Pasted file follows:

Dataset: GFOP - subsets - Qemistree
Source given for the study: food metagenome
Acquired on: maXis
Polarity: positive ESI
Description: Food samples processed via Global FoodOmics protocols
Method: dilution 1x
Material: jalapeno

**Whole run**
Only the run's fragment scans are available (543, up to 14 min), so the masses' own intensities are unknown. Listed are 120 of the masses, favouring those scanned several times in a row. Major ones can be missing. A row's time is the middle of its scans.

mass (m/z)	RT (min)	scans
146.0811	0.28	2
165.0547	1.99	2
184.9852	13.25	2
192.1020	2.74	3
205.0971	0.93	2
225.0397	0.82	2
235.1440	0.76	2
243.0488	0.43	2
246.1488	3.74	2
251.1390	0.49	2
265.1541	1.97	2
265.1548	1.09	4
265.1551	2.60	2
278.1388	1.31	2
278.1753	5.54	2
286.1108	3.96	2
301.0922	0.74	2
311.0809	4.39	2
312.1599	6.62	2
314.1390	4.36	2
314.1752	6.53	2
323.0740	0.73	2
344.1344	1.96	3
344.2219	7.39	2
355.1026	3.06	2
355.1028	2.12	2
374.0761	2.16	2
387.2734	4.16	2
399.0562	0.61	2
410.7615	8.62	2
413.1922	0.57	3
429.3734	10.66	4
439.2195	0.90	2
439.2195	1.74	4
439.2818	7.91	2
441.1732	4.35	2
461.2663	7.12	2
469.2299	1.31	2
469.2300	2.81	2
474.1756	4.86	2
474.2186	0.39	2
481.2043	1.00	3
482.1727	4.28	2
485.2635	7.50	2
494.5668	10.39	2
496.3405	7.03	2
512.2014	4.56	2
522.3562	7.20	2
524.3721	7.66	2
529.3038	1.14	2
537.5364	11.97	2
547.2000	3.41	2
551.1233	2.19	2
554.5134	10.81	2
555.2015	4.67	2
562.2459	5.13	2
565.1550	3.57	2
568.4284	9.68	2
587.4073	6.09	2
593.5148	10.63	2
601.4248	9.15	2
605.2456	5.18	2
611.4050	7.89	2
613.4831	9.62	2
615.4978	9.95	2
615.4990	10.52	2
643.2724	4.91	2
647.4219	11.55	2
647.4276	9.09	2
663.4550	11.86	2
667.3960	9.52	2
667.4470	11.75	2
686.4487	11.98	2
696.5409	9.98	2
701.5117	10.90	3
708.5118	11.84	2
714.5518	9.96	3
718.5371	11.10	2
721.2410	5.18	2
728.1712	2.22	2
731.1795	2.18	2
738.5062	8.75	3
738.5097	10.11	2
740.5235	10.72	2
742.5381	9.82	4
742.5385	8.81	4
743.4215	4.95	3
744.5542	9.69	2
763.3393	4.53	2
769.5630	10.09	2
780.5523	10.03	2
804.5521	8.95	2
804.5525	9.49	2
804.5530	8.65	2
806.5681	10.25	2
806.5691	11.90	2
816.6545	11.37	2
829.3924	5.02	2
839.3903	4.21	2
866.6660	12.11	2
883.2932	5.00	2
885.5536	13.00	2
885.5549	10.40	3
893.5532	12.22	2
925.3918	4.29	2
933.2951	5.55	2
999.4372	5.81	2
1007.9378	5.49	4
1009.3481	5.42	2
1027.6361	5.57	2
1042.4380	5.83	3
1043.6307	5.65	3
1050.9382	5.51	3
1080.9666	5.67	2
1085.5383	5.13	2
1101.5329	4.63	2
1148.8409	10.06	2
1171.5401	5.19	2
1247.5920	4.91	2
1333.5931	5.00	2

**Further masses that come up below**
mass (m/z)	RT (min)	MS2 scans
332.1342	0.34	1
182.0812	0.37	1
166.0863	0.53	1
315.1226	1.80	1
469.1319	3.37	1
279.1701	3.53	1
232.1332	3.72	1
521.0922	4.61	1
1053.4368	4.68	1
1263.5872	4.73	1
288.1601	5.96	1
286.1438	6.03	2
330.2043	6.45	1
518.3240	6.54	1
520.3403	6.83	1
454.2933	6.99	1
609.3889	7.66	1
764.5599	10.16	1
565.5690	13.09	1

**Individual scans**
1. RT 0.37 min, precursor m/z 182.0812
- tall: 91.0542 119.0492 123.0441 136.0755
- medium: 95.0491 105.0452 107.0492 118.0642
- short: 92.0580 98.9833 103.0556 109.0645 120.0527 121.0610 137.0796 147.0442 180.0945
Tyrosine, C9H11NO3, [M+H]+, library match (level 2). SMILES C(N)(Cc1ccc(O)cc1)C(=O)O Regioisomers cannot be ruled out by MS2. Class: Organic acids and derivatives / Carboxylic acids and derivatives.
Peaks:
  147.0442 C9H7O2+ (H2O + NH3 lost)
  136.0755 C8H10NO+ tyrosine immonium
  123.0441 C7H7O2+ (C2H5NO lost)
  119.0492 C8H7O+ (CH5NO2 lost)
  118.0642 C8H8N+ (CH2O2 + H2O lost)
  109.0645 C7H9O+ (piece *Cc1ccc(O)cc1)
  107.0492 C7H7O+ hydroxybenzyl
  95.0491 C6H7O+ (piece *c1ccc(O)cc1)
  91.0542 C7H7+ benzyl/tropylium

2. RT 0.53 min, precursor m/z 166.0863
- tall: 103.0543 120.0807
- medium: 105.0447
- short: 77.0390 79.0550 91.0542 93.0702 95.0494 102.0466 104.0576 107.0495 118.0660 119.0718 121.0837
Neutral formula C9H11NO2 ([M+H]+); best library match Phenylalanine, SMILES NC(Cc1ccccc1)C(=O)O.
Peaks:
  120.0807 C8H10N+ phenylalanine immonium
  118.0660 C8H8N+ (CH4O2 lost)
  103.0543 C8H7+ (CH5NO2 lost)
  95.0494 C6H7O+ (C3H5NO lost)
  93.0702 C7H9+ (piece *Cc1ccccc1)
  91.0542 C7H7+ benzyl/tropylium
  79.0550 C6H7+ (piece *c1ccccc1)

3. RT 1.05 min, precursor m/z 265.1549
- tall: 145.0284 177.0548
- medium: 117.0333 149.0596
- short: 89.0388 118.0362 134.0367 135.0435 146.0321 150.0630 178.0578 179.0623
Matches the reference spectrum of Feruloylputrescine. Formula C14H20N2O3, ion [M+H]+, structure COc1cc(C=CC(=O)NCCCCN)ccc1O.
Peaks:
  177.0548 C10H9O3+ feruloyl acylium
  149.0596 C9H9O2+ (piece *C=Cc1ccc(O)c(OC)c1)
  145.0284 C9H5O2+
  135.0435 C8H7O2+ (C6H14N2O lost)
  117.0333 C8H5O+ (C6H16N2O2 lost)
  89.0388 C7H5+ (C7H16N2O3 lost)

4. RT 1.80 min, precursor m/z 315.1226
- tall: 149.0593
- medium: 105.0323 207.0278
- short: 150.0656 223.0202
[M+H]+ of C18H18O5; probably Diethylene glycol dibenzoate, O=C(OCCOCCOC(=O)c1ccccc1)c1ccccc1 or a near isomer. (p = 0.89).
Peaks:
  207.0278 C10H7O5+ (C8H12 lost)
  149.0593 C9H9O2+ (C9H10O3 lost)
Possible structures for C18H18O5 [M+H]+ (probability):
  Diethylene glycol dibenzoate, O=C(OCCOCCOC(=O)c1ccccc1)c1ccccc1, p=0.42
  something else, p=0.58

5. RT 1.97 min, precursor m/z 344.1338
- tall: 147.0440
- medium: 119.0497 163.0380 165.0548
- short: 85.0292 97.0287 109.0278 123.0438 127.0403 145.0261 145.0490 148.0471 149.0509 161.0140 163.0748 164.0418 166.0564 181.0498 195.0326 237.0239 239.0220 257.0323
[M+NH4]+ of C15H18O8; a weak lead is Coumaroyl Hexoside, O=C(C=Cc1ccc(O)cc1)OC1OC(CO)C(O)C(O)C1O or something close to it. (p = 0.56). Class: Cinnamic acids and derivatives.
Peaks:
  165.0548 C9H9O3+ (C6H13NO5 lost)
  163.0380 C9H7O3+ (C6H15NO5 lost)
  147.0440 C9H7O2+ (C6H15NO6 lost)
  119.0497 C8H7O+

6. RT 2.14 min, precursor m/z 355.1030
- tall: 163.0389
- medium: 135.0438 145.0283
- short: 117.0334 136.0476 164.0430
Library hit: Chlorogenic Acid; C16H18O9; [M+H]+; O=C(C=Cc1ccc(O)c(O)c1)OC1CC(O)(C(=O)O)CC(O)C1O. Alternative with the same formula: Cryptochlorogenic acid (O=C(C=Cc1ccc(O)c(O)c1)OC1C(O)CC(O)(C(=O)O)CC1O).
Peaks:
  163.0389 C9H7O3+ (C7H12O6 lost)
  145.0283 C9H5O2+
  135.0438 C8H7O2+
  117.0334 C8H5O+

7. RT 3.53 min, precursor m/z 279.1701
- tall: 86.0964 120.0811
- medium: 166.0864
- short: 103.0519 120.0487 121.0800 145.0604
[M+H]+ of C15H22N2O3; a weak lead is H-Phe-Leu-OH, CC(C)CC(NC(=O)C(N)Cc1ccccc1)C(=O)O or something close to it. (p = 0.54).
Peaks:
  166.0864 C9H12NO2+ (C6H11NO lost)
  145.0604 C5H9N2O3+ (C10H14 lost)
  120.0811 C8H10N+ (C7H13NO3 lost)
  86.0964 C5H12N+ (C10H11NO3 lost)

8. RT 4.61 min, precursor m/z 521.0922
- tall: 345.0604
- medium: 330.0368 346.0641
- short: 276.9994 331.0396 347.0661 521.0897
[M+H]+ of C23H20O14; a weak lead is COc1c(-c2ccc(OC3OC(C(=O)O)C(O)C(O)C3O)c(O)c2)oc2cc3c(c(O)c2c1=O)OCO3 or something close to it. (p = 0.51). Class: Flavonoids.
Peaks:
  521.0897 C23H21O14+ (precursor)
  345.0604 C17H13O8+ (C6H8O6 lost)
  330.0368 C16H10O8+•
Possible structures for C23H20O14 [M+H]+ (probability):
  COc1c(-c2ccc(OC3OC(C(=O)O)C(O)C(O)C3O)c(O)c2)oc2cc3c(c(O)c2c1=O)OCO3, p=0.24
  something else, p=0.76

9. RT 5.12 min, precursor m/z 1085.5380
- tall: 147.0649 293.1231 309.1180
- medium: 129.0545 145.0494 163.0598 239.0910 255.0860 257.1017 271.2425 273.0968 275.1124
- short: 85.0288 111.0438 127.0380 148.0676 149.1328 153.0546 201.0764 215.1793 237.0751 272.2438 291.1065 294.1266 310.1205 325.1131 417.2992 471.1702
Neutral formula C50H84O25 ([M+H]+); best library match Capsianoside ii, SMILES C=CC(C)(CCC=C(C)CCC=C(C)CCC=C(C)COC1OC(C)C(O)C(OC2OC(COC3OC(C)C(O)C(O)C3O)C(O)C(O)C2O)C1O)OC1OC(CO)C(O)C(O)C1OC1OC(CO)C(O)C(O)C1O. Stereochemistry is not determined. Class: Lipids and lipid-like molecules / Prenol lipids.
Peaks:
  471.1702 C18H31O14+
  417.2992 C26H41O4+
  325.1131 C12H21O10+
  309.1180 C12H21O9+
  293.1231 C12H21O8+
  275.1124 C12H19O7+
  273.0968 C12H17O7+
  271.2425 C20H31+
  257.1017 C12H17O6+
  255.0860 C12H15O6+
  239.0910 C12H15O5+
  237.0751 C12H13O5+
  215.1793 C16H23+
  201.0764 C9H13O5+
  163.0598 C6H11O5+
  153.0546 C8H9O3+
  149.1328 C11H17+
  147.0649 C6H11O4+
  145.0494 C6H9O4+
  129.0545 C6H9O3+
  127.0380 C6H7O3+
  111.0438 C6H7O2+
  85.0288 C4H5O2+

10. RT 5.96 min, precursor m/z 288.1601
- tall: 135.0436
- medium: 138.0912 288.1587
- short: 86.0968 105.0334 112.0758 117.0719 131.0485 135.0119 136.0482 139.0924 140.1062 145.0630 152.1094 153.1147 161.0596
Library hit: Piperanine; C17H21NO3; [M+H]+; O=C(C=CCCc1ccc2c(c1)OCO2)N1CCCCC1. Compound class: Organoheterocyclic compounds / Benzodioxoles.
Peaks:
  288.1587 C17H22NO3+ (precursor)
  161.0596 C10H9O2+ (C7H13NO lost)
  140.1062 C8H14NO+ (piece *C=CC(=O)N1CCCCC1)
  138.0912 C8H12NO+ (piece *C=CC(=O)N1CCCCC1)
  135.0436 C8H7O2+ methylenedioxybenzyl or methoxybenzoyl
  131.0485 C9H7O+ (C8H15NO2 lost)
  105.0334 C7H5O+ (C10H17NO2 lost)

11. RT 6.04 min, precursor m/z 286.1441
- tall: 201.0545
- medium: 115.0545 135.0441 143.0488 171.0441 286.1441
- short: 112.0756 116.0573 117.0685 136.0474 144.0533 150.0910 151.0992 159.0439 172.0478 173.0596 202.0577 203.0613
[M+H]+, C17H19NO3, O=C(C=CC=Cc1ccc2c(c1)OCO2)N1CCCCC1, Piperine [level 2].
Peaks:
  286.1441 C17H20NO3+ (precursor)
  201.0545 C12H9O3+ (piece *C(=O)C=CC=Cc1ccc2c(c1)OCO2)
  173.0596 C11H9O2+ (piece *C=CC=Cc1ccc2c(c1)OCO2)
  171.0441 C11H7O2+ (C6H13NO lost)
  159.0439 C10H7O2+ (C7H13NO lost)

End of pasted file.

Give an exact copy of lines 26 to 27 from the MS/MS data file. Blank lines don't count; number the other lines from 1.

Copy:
286.1108	3.96	2
301.0922	0.74	2